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Digital Subscriptions > Terrorizer Magazine > Terrorizer 279 > The Devil’s Work

The Devil’s Work

No matter how unlikely or unexpected its origin, there is music that will demand to be heard, it will make itself known by its own power alone and spread to all the ears that can cope with it. Who would imagine that a Swiss musician residing in New York with a background in (mostly) electronic music would chance upon one of the richest, most affecting pieces of extreme metal of the last few years? Here’s the story of ZEAL & ARDOR

(This interview contains an explicit description of racism recounted by Manuel Gagneux.)


It all happened on the fertile ground for boundless creativity and abundant weirdness that is Bandcamp, around April last year. Something called Zeal & Ardor dropped a record online called ‘Devil Is Fine’, and knowing ears perked up instantly. African spiritual music, i.e. “slave songs”, mixed with Norwegian-style black metal? Done in a soulful, tasteful way, not to mention ragingly in your face too? Yes please, don’t mind if we do! And we did, we all did, and now Zeal & Ardor are one of the hottest new acts to look out for, and ‘Devil Is Fine’ is getting a proper physical release too. And Manuel Gagneaux is still wondering what’s happened in the past few months…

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About Terrorizer Magazine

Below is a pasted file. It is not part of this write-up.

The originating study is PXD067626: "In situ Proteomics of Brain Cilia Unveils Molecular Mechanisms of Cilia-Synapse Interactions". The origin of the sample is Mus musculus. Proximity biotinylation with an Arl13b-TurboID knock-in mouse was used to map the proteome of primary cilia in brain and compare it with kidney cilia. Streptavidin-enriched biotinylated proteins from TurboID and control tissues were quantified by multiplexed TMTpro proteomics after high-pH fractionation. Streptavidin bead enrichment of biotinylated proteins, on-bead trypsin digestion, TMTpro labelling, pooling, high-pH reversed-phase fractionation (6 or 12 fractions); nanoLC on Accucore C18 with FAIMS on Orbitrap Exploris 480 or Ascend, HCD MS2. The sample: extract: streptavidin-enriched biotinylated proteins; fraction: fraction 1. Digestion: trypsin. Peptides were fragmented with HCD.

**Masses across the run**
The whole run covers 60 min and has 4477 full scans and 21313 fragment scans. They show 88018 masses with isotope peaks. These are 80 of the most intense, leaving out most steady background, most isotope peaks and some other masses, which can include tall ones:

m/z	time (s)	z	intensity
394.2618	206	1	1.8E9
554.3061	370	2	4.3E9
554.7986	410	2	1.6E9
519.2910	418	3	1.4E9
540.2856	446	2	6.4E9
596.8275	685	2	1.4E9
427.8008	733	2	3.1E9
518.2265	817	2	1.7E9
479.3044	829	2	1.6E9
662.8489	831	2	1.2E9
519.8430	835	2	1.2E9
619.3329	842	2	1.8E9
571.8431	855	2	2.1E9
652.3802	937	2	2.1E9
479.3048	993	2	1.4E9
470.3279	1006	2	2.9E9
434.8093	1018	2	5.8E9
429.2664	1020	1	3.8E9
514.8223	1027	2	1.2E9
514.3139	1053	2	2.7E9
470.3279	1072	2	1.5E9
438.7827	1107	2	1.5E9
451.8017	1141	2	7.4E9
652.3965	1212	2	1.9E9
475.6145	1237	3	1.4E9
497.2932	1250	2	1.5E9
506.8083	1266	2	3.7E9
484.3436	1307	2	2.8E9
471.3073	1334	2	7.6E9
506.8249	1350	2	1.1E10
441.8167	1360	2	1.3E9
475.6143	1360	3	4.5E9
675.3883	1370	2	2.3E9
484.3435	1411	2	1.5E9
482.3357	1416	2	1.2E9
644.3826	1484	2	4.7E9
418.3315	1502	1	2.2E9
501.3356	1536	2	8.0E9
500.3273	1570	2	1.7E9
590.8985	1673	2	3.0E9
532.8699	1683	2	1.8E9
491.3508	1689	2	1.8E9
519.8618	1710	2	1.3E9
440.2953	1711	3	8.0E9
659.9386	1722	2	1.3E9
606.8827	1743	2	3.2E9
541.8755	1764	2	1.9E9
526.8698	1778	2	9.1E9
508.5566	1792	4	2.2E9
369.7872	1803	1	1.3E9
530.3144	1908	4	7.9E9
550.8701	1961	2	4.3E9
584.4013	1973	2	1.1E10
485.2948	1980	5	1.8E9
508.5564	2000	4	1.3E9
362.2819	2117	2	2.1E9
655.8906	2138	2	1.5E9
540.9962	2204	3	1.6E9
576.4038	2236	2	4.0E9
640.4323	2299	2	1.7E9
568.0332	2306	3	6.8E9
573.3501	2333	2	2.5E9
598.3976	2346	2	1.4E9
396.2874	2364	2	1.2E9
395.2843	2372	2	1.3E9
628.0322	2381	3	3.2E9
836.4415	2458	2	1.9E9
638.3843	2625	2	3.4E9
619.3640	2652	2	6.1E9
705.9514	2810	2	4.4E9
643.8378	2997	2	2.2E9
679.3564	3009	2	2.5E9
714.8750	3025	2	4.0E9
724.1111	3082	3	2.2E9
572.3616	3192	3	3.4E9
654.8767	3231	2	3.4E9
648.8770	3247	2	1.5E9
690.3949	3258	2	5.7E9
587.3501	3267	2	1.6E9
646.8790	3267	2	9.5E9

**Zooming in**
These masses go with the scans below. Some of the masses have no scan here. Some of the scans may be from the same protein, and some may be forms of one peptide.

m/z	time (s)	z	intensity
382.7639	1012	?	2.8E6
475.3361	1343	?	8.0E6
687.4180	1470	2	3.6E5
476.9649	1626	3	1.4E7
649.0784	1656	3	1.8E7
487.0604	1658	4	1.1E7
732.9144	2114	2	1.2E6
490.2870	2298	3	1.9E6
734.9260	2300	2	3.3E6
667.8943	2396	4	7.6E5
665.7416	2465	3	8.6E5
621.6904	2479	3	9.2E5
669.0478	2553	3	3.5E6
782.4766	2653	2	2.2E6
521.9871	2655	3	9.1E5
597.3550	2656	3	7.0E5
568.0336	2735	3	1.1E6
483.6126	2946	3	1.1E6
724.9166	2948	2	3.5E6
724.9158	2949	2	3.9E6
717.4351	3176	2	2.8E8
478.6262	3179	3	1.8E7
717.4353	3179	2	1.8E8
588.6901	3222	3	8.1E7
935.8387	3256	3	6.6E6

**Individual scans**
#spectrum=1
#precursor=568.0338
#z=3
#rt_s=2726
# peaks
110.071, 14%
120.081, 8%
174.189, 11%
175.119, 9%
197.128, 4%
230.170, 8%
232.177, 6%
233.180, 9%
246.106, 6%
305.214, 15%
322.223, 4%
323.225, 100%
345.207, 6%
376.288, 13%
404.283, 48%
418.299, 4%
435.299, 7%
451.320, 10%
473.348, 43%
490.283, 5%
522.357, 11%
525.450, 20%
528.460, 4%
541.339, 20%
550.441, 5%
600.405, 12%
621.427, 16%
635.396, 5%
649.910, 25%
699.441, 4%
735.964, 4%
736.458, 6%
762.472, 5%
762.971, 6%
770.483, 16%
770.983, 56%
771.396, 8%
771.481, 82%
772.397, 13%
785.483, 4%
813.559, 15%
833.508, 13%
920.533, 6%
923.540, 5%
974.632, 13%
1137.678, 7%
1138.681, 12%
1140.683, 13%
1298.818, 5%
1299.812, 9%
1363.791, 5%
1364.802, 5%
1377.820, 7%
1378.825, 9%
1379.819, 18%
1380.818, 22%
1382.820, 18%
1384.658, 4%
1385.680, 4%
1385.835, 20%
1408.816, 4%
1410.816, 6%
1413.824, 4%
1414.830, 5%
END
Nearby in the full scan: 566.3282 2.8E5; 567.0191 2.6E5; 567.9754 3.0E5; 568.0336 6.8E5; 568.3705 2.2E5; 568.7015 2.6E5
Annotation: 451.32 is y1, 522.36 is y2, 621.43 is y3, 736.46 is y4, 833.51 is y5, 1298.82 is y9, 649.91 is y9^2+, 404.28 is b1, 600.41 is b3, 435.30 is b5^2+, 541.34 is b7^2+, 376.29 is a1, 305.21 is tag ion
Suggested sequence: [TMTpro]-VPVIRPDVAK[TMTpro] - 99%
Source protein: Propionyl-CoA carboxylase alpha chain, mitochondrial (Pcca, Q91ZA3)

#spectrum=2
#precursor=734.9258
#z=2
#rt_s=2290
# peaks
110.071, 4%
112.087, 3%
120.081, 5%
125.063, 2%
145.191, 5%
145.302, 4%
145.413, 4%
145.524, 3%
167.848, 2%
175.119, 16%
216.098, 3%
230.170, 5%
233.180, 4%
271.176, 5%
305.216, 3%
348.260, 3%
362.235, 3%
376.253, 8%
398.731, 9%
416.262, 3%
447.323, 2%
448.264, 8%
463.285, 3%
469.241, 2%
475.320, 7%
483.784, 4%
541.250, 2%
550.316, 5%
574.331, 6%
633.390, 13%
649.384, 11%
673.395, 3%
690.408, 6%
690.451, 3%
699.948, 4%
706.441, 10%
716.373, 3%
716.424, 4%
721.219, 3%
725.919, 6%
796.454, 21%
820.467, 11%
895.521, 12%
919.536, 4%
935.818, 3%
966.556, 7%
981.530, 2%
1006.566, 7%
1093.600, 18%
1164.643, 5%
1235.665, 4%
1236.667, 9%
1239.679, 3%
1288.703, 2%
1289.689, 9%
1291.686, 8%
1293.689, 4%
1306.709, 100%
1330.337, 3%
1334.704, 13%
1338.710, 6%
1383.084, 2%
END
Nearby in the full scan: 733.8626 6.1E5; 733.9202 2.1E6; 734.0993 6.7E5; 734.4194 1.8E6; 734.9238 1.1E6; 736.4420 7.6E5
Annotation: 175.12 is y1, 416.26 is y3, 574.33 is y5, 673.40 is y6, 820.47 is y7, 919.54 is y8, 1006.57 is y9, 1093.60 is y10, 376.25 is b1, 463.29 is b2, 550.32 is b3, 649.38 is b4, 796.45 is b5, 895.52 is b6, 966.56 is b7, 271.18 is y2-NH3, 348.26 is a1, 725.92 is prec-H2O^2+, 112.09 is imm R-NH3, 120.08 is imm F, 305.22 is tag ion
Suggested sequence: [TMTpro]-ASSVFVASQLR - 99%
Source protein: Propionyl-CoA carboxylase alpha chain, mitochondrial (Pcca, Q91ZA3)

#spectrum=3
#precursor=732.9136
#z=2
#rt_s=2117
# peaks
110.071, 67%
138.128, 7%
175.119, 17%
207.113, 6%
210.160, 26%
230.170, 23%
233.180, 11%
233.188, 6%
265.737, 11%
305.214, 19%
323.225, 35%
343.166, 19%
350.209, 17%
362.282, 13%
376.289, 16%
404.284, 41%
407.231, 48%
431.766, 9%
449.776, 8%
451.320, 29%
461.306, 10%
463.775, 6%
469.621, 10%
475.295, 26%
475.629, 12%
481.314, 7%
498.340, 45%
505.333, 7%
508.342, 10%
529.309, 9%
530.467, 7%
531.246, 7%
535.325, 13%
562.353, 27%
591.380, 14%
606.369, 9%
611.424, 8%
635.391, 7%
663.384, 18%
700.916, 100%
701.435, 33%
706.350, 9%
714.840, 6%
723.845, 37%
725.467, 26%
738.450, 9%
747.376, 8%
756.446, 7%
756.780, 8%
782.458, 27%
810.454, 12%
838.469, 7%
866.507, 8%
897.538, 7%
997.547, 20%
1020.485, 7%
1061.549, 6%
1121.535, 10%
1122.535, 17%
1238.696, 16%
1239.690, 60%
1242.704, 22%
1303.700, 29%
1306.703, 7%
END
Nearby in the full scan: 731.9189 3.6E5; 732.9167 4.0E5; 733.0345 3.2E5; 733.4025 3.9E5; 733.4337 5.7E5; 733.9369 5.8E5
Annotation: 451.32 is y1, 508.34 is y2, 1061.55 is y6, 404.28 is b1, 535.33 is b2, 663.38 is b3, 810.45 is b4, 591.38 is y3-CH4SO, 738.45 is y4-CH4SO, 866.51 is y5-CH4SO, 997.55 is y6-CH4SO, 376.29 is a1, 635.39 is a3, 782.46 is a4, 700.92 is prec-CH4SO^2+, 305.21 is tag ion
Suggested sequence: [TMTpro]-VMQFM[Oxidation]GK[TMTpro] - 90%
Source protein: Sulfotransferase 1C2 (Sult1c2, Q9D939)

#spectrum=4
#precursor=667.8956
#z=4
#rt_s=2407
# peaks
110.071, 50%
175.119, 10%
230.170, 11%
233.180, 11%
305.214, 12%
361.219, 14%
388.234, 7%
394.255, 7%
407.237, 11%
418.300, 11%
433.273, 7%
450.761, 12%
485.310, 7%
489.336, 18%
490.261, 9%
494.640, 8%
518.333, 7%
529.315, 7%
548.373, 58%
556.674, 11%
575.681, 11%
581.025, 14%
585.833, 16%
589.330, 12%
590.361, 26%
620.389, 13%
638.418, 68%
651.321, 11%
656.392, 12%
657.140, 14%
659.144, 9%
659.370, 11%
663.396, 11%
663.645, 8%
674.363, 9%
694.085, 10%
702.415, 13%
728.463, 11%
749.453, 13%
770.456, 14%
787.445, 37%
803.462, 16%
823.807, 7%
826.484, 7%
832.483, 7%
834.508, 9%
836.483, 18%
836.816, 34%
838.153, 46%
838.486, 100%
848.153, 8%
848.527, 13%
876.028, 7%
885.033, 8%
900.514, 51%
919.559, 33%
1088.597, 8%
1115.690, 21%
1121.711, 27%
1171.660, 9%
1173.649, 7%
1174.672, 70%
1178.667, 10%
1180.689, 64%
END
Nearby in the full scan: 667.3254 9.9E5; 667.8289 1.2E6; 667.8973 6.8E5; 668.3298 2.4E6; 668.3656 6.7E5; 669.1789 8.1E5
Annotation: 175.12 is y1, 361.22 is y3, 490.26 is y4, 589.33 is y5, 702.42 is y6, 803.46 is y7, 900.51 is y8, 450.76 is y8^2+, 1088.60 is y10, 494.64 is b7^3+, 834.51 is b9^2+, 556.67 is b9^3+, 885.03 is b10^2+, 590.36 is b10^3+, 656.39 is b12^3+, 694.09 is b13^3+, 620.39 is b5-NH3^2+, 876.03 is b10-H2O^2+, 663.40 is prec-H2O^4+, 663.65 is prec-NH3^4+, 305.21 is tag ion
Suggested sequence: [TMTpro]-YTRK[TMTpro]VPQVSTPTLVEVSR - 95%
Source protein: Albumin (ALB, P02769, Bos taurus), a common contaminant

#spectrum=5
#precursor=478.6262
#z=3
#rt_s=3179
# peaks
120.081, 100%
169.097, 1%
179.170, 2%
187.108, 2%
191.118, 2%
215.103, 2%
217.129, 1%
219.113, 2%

I have never come across someone in the metal community who doesn’t love Bolt Thrower – arguably one of the UK’s most well-loved institutions of the last (almost) 30 years. But the band is no more and we are left with a brilliant legacy in the guise of the band’s back catalogue. Their albums conjure up some really amazing memories for me; from seeing them back in the day at shows in Wrexham and Birmingham, but also my teenage years, hanging out with friends and listening to vinyl, smoking fags, drinking tea and marvelling both at the amazing artwork and of course their savage riffs and beats. But out of that band has emerged a fantastic NEW band in the guise of Memoriam, and it’s a friggin’ honour to have them on the cover of this month’s issue. This is not about nostalgia however, this is a new start, a new beginning. I have been privy to hear their debut album for quite a few months now and it’s so good. This is a band who have started a new path of their own and whose members are forging ahead with fresh creativity. Exciting times ahead – and I truly hope you enjoy reading all about their story thus far, straight from their own collective mouths. Elsewhere, as always, there’s a load of amazing interviews about amazing bands both new and established to read through and discover, that’ll keep you from thinking about all the fucked up shit that’s happening world-wide right now. Thanks for picking up a copy – without you, the readers, Terrorizer is nothing! See you next month. Darren Sadler